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Where Does Our Water Come From?

The freshwater Biscayne Aquifer is the primary groundwater supply source for the Florida Keys Aqueduct Authority. Our wellfield is located within an environmentally protected pine rockland forest west of Florida City on the mainland. The location of the wellfield near Everglades National Park, along with restrictions enforced by state and local regulatory agencies, contribute to the unusually high quality of the raw water. The FKAA wellfield contains some of the highest quality groundwater in the country, meeting and exceeding all regulatory drinking water standards prior to treatment. Strong laws and regulations protect our wellfield from potential contaminating land uses. The J. Robert Dean Water Treatment Plant is staffed by state licensed personnel and it is home to one of our two nationally certified water testing laboratories.

The water taken from the ground at our well field is classified as very hard due to the relatively high concentration of calcium in the water. We use a process called lime softening to reduce the calcium hardness. Lime softening is achieved by the addition of excess calcium. This allows the water to become supersaturated with calcium, thereby causing the calcium to sink to the bottom of the treatment unit leaving softened water for use by our customers. Softened water does not deposit as much calcium scale on household plumbing fixtures and cooking utensils and allows shampoo, laundry detergent and other soaps to lather better.

The softened water is then piped to "dual media filters": layers of anthracite and fine sand, a copy of the process that Mother Nature uses to filter water.  We then add a disinfectant to prevent any bacteria growth the water could pick up on it's journey from Florida City to Key West. Chlorine and ammonia are combined in into the water to form Chloramines, a long lasting disinfectant without the objectionable taste and odor of regular chlorine. We add Fluoride, which is recommended for drinking water by the American Dental Association to prevent cavities and strengthen bones.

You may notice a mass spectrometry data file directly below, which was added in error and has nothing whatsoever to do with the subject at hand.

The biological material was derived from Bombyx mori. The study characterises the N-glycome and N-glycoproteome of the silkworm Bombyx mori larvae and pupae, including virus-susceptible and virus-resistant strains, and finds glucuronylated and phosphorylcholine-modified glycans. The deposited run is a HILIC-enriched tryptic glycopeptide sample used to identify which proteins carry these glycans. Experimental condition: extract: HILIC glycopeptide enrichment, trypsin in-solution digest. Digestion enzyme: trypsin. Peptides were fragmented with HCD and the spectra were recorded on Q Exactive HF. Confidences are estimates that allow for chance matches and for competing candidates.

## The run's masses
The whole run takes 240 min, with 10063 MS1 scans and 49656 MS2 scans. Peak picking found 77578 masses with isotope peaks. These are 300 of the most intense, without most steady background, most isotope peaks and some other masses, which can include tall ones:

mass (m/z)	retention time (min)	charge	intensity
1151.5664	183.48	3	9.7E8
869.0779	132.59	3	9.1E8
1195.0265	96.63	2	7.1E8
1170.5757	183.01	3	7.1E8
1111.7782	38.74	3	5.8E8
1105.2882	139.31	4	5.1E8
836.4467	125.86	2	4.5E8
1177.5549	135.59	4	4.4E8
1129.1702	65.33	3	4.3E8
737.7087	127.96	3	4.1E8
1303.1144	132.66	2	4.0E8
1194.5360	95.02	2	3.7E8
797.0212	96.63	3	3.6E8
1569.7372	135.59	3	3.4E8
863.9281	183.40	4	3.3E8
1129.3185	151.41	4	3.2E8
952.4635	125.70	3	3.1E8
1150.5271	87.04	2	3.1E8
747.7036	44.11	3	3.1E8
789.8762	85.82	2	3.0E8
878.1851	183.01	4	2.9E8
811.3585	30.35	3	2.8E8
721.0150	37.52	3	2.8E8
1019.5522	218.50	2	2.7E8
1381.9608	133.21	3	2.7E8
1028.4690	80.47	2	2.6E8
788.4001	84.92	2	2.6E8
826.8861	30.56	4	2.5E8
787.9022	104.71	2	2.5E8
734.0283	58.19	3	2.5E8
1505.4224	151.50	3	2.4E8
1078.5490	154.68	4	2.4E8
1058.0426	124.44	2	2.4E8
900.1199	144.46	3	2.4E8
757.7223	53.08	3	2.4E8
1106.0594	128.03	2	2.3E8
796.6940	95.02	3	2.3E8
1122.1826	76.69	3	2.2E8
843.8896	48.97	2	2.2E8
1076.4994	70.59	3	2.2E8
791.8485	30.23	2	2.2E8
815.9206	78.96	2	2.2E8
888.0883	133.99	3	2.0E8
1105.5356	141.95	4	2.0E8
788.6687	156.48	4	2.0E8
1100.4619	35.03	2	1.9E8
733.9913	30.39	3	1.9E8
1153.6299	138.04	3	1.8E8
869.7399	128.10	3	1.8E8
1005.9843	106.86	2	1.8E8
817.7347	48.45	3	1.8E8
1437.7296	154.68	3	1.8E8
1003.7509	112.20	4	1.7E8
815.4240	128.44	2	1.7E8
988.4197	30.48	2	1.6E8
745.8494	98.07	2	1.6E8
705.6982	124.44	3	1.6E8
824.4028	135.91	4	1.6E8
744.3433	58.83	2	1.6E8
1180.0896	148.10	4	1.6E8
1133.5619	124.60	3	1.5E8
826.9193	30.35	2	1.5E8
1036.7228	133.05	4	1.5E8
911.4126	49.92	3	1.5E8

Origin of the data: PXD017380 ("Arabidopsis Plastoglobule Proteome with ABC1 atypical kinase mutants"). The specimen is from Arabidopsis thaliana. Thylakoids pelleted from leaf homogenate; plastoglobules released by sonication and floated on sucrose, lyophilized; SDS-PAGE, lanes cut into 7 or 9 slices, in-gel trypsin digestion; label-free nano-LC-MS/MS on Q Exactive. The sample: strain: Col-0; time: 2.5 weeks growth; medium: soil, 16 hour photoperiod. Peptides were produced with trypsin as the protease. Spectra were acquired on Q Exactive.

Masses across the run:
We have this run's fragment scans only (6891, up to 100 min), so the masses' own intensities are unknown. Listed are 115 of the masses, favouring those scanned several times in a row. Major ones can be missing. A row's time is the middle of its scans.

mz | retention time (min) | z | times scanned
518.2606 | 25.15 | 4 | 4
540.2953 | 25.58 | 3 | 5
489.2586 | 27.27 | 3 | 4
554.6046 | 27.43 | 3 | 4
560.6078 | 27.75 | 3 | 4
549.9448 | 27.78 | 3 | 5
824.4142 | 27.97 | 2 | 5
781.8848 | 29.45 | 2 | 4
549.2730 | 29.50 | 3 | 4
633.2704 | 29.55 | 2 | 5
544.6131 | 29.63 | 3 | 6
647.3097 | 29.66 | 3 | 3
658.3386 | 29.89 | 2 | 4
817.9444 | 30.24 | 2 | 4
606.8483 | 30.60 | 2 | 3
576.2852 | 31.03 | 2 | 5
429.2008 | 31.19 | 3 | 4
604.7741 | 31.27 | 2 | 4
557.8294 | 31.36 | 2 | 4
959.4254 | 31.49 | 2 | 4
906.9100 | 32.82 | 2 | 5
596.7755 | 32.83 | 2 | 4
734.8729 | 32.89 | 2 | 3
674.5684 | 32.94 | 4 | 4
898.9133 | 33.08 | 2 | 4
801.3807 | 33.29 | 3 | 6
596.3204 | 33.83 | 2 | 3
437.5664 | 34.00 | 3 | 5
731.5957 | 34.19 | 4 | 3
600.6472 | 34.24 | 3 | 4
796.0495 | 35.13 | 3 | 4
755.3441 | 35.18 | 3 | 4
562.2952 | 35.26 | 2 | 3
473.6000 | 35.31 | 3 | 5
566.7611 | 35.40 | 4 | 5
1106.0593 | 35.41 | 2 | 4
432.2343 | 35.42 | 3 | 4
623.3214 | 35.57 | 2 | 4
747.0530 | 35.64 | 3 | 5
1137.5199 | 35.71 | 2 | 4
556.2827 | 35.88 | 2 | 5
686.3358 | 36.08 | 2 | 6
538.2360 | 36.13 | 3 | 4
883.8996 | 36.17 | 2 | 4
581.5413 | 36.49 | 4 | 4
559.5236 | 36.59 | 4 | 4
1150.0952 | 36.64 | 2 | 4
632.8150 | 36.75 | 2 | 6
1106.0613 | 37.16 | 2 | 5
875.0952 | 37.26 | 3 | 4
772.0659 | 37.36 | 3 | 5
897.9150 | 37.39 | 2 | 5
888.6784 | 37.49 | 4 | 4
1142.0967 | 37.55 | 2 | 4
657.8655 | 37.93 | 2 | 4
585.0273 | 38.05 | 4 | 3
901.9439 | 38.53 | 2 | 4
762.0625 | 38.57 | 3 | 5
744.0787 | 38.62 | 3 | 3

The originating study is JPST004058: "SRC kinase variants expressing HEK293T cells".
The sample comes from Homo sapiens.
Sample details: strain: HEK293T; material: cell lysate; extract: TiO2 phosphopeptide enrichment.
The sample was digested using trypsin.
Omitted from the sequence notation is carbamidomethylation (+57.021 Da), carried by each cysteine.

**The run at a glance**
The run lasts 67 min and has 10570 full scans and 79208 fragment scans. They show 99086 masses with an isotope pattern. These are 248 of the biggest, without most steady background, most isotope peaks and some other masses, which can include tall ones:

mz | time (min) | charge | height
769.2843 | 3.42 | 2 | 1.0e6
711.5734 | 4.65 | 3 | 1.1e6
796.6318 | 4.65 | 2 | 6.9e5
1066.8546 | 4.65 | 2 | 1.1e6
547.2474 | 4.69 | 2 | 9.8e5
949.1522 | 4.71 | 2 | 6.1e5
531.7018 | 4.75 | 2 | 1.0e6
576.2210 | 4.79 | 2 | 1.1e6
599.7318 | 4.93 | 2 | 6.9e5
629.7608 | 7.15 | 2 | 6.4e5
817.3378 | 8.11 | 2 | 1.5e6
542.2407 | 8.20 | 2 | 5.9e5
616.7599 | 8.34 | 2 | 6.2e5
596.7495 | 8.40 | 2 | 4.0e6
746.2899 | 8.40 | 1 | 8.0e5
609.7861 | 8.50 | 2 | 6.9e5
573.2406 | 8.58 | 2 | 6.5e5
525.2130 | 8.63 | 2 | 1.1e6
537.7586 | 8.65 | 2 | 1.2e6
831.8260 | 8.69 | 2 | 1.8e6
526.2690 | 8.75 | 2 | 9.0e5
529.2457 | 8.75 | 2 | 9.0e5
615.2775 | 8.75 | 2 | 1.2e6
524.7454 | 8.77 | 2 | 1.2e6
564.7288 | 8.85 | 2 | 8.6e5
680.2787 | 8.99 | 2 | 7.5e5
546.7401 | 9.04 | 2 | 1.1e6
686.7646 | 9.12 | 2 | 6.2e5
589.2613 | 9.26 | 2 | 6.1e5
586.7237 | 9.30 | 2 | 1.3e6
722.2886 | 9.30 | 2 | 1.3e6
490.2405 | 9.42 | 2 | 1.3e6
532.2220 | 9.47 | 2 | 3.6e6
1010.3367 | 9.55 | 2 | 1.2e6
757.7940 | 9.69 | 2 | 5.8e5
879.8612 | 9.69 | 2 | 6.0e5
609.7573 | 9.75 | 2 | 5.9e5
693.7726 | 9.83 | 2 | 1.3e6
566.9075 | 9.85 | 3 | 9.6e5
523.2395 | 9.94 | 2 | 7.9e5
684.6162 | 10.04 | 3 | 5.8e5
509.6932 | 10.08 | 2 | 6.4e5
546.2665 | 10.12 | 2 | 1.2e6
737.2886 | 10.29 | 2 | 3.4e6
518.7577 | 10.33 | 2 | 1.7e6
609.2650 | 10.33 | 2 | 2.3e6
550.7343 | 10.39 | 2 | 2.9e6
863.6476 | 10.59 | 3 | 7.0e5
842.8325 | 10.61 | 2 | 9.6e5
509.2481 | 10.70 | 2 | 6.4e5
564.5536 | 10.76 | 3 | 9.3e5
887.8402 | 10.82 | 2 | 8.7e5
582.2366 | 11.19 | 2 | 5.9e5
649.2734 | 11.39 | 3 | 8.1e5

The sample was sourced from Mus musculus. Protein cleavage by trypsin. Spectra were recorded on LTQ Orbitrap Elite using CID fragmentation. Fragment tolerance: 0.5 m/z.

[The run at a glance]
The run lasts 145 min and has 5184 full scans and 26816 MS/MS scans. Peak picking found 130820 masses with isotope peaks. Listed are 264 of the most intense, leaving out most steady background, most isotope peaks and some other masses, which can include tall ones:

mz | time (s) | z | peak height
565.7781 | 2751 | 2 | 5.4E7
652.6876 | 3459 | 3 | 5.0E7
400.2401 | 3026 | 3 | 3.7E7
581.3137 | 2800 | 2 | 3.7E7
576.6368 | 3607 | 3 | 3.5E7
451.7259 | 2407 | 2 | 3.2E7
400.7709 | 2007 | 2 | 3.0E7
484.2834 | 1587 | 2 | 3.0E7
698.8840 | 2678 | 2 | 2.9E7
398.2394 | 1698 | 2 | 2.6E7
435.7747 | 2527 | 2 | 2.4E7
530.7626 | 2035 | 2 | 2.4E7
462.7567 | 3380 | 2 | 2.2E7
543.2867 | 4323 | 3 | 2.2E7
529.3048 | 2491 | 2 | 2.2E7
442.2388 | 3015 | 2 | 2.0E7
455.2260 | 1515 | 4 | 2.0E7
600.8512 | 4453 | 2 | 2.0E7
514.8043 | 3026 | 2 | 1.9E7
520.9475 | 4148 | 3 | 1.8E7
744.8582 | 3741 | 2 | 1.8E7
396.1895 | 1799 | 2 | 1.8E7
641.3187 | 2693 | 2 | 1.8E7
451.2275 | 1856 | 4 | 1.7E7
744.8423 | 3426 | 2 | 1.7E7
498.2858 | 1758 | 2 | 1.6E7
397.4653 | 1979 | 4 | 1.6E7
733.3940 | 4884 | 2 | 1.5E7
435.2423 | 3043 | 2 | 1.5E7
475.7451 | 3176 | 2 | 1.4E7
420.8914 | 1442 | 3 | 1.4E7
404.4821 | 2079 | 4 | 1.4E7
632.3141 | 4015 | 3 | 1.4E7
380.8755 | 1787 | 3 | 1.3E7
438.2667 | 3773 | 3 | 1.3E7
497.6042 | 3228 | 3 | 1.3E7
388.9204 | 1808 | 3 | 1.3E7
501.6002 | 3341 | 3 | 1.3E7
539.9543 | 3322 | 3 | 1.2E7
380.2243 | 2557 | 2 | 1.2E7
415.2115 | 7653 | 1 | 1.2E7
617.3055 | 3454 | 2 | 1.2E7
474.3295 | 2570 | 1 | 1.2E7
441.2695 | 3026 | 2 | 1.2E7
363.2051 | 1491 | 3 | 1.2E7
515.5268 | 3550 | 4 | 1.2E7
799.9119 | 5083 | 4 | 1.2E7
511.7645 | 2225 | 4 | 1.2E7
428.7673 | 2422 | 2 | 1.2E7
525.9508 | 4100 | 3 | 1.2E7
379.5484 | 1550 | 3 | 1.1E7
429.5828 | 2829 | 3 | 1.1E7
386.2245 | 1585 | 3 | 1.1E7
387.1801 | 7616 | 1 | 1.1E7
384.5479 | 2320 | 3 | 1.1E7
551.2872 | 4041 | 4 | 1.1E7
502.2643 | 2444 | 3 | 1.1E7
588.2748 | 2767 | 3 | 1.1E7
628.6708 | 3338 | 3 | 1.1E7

David C. Ritz Booster Pump Station

Our water is pumped to the Keys through a 130 mile long transmission main at a maximum pressure of 250 pounds per square inch. Our pipe begins with a diameter of 36", narrowing to 24" and ending with an 18" diameter. We use 800 horsepower electric motors at the water plant to pump water south. In case of emergency or power outage we have two 1,000 horsepower diesel pumps and forty-five thousand gallons of fuel in storage. As an example, the diesel pumps were run for 28 days continuously after Hurricane Andrew. High pressure is required to move the water over long distances. The FKAA has booster pump stations in Key Largo, Long Key, Marathon, Ramrod Key and Stock Island to maintain desired pressures in the water main.

Reverse Osmosis Plant

In the event of emergency or pipeline disruption, the FKAA uses its storage facilities located throughout the Keys to keep customers in water. The current storage capacity of our system is 45 million gallons. Also, the FKAA has two seawater desalination plants, located on Stock Island and in Marathon. The desalination facilities produce freshwater from ocean saltwater and are an emergency source of 3 million gallons per day of potable water for the Lower and Middle Keys. Our desalinated water recently won a statewide drinking water contest, and represented the state of Florida in the national competiton in Washington DC.

The dry season, from December to May, coincides with the Florida Keys' busiest season. When demand rises, the FKAA may blend up to 4 percent of our daily water supply from the deeper, brackish Floirdan. The temporary change does not affect water quality and customers should not notice any change in taste or clarity.

As part of our future water supply to meet anticipated greater demand, we are building a new brackish water reverse osmosis desalination addition to our Florida City water plant. The new facility will add up to 6 million gallons per day to our supply while ensuring the long term viability of the Biscayne Aquifer. The new plant is expected to be completed in 2009.

We work every day to make sure that every time you turn on your water faucet you you receive safe and refreshing water. Water quality, water supply and superior customer service are our priorities.

Tours of the our facilities, including the FKAA water treatment and desalination plants, are available upon request. If you are interested in taking a tour, please contact Colleen Tagle at 305.295.2176 or ctagle@fkaa.com. We're proud of our team, our facilities and our water services and we know you will be too!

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